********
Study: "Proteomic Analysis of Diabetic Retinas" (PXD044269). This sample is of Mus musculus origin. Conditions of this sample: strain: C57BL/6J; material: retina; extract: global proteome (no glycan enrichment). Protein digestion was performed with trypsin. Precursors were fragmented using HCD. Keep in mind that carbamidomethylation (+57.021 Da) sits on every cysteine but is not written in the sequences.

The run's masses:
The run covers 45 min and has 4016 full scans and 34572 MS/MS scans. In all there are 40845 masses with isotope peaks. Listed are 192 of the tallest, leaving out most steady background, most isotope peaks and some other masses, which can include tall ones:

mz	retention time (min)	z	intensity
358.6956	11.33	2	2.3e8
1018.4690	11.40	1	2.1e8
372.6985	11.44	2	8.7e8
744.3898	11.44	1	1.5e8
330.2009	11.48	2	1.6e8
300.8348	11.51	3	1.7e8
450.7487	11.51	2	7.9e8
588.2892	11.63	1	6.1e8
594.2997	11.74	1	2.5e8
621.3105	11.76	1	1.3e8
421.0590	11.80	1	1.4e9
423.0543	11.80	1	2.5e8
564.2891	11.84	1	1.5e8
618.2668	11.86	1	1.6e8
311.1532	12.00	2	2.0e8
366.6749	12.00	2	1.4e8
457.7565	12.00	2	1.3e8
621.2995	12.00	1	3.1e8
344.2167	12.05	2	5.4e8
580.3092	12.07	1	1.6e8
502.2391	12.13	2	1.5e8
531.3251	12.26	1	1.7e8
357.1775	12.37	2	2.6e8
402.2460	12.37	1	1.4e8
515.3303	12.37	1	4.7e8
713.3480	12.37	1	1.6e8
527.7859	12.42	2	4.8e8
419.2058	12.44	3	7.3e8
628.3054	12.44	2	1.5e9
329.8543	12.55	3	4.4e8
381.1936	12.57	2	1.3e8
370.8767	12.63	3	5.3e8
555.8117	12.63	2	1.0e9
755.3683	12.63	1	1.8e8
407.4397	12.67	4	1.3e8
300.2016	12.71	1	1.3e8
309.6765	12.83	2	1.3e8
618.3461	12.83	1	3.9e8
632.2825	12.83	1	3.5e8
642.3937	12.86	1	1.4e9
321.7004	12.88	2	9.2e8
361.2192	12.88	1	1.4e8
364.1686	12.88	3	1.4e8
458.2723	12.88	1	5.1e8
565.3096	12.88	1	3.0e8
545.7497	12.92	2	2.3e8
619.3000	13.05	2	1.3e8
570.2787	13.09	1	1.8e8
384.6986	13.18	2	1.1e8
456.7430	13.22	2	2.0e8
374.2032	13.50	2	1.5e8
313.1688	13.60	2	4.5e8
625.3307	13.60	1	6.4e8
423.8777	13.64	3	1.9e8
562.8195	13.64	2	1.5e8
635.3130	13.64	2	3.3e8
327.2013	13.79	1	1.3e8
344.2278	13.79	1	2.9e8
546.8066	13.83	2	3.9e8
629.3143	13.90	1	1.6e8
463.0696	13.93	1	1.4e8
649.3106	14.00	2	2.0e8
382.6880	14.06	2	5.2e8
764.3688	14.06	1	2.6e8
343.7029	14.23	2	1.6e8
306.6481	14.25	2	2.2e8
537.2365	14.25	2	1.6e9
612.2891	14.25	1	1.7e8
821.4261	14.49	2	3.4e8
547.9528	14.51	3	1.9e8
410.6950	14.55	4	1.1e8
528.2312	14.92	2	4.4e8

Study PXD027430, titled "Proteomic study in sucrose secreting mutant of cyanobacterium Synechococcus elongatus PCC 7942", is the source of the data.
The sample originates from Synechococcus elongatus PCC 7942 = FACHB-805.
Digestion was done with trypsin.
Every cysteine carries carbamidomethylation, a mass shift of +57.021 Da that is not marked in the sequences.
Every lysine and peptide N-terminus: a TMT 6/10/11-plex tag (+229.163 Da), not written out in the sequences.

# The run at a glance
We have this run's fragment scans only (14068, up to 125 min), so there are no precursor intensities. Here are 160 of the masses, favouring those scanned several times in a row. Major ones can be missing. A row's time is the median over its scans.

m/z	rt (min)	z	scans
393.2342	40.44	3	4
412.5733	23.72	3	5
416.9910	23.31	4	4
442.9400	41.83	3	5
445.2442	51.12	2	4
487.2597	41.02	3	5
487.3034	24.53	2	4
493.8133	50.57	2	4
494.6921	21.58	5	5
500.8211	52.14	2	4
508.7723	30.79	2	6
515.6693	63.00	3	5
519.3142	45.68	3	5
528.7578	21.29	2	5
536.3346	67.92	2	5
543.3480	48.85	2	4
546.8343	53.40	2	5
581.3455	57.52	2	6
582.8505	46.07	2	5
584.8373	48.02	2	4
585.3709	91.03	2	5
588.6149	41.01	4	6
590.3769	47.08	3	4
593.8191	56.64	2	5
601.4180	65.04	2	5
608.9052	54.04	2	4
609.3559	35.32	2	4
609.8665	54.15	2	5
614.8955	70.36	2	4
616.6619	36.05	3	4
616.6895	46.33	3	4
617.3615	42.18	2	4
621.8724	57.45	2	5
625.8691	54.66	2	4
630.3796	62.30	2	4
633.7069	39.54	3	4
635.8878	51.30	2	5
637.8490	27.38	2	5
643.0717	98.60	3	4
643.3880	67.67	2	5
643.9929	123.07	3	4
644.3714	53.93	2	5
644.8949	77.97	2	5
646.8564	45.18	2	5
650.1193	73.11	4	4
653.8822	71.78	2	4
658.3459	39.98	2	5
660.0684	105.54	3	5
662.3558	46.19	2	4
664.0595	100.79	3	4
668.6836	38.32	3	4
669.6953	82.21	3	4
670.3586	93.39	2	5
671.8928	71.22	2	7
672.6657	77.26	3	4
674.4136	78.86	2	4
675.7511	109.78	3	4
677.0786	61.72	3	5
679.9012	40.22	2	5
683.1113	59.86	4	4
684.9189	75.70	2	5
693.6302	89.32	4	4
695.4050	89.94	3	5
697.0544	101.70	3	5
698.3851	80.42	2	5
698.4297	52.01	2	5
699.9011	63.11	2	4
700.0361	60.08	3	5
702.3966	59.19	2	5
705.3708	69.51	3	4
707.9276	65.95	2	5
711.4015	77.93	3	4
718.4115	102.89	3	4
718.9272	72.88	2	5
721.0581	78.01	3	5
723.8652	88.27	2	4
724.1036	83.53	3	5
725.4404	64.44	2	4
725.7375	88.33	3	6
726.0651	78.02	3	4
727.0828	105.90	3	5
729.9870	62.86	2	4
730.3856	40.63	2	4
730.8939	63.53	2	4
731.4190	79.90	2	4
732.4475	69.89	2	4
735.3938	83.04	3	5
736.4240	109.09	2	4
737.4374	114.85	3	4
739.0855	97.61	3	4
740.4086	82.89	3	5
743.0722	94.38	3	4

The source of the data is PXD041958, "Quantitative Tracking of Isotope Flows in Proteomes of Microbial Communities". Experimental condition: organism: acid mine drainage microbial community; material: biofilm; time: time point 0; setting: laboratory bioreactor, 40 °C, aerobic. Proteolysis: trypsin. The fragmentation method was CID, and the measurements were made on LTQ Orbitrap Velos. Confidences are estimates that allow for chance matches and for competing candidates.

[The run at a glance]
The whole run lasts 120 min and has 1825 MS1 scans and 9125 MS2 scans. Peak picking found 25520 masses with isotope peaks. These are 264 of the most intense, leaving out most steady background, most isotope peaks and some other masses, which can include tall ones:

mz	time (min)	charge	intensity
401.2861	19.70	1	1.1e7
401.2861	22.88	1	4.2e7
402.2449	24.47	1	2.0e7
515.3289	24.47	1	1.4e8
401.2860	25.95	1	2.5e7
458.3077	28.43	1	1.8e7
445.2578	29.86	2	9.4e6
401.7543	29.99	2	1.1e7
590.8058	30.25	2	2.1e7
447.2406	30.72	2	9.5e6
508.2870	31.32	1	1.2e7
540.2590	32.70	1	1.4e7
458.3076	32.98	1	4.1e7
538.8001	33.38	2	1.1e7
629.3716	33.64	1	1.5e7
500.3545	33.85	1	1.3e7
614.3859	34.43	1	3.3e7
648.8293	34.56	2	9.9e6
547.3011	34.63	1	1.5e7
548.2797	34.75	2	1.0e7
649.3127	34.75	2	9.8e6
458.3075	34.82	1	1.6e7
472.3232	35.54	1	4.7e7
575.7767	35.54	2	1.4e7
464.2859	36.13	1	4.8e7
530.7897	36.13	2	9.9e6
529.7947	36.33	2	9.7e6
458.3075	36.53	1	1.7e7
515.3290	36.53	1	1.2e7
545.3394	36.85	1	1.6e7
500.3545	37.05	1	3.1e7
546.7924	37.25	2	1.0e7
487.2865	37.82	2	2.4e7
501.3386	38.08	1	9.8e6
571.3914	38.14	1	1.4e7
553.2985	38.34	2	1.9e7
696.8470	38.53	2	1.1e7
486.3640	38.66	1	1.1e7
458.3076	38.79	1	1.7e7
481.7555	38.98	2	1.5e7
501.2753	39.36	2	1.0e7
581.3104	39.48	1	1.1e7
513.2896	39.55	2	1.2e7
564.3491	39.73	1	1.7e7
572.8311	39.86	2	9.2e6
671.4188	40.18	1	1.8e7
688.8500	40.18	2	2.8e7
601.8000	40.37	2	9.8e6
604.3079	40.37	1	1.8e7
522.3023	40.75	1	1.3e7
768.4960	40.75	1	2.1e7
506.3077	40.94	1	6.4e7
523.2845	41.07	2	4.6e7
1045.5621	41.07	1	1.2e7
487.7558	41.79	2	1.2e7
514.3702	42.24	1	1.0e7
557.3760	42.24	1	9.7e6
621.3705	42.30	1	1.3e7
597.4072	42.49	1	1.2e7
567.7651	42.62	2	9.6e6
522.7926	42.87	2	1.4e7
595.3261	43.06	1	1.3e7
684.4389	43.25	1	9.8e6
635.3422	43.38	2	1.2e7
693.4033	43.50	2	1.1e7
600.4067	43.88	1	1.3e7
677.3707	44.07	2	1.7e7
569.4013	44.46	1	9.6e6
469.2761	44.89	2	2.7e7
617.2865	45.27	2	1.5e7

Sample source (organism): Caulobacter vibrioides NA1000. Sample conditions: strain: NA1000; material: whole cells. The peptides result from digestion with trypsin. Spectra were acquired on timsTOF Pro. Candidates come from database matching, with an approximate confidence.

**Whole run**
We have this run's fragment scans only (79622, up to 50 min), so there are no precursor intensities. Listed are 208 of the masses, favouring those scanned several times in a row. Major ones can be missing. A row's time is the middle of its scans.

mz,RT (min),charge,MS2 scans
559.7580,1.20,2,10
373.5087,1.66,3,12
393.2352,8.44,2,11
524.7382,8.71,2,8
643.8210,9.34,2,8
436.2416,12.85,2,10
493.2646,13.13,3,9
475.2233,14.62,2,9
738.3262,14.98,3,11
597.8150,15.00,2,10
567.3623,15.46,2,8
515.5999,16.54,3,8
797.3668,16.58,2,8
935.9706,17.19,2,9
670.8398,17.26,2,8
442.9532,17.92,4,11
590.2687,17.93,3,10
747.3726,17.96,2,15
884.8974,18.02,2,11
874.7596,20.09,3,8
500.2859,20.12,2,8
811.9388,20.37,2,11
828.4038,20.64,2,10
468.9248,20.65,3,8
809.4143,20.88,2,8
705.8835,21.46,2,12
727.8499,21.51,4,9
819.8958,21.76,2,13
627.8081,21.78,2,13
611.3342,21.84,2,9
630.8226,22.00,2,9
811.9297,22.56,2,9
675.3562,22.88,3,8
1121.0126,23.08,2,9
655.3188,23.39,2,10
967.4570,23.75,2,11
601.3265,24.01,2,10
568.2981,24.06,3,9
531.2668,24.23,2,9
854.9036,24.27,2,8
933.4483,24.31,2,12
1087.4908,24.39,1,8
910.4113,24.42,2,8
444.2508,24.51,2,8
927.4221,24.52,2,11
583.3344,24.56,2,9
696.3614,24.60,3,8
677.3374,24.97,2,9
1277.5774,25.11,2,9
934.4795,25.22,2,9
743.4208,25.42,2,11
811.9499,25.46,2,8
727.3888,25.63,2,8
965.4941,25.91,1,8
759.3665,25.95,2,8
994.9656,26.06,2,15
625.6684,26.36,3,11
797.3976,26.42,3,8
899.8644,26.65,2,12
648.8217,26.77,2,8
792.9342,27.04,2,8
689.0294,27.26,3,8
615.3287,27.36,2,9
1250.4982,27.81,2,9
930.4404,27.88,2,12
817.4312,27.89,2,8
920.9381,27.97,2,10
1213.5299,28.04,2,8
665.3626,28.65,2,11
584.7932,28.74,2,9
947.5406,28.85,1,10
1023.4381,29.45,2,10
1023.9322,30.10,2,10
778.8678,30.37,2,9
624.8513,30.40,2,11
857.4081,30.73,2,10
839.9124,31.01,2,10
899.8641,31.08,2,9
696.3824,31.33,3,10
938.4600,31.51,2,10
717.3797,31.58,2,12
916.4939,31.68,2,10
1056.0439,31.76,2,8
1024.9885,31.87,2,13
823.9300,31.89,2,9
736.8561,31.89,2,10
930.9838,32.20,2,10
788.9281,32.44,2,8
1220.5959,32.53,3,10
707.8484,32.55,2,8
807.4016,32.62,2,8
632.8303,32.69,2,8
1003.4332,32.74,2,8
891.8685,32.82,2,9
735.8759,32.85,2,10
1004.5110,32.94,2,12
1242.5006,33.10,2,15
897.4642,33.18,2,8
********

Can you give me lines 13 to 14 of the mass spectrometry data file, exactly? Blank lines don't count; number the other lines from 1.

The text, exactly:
594.2997	11.74	1	2.5e8
621.3105	11.76	1	1.3e8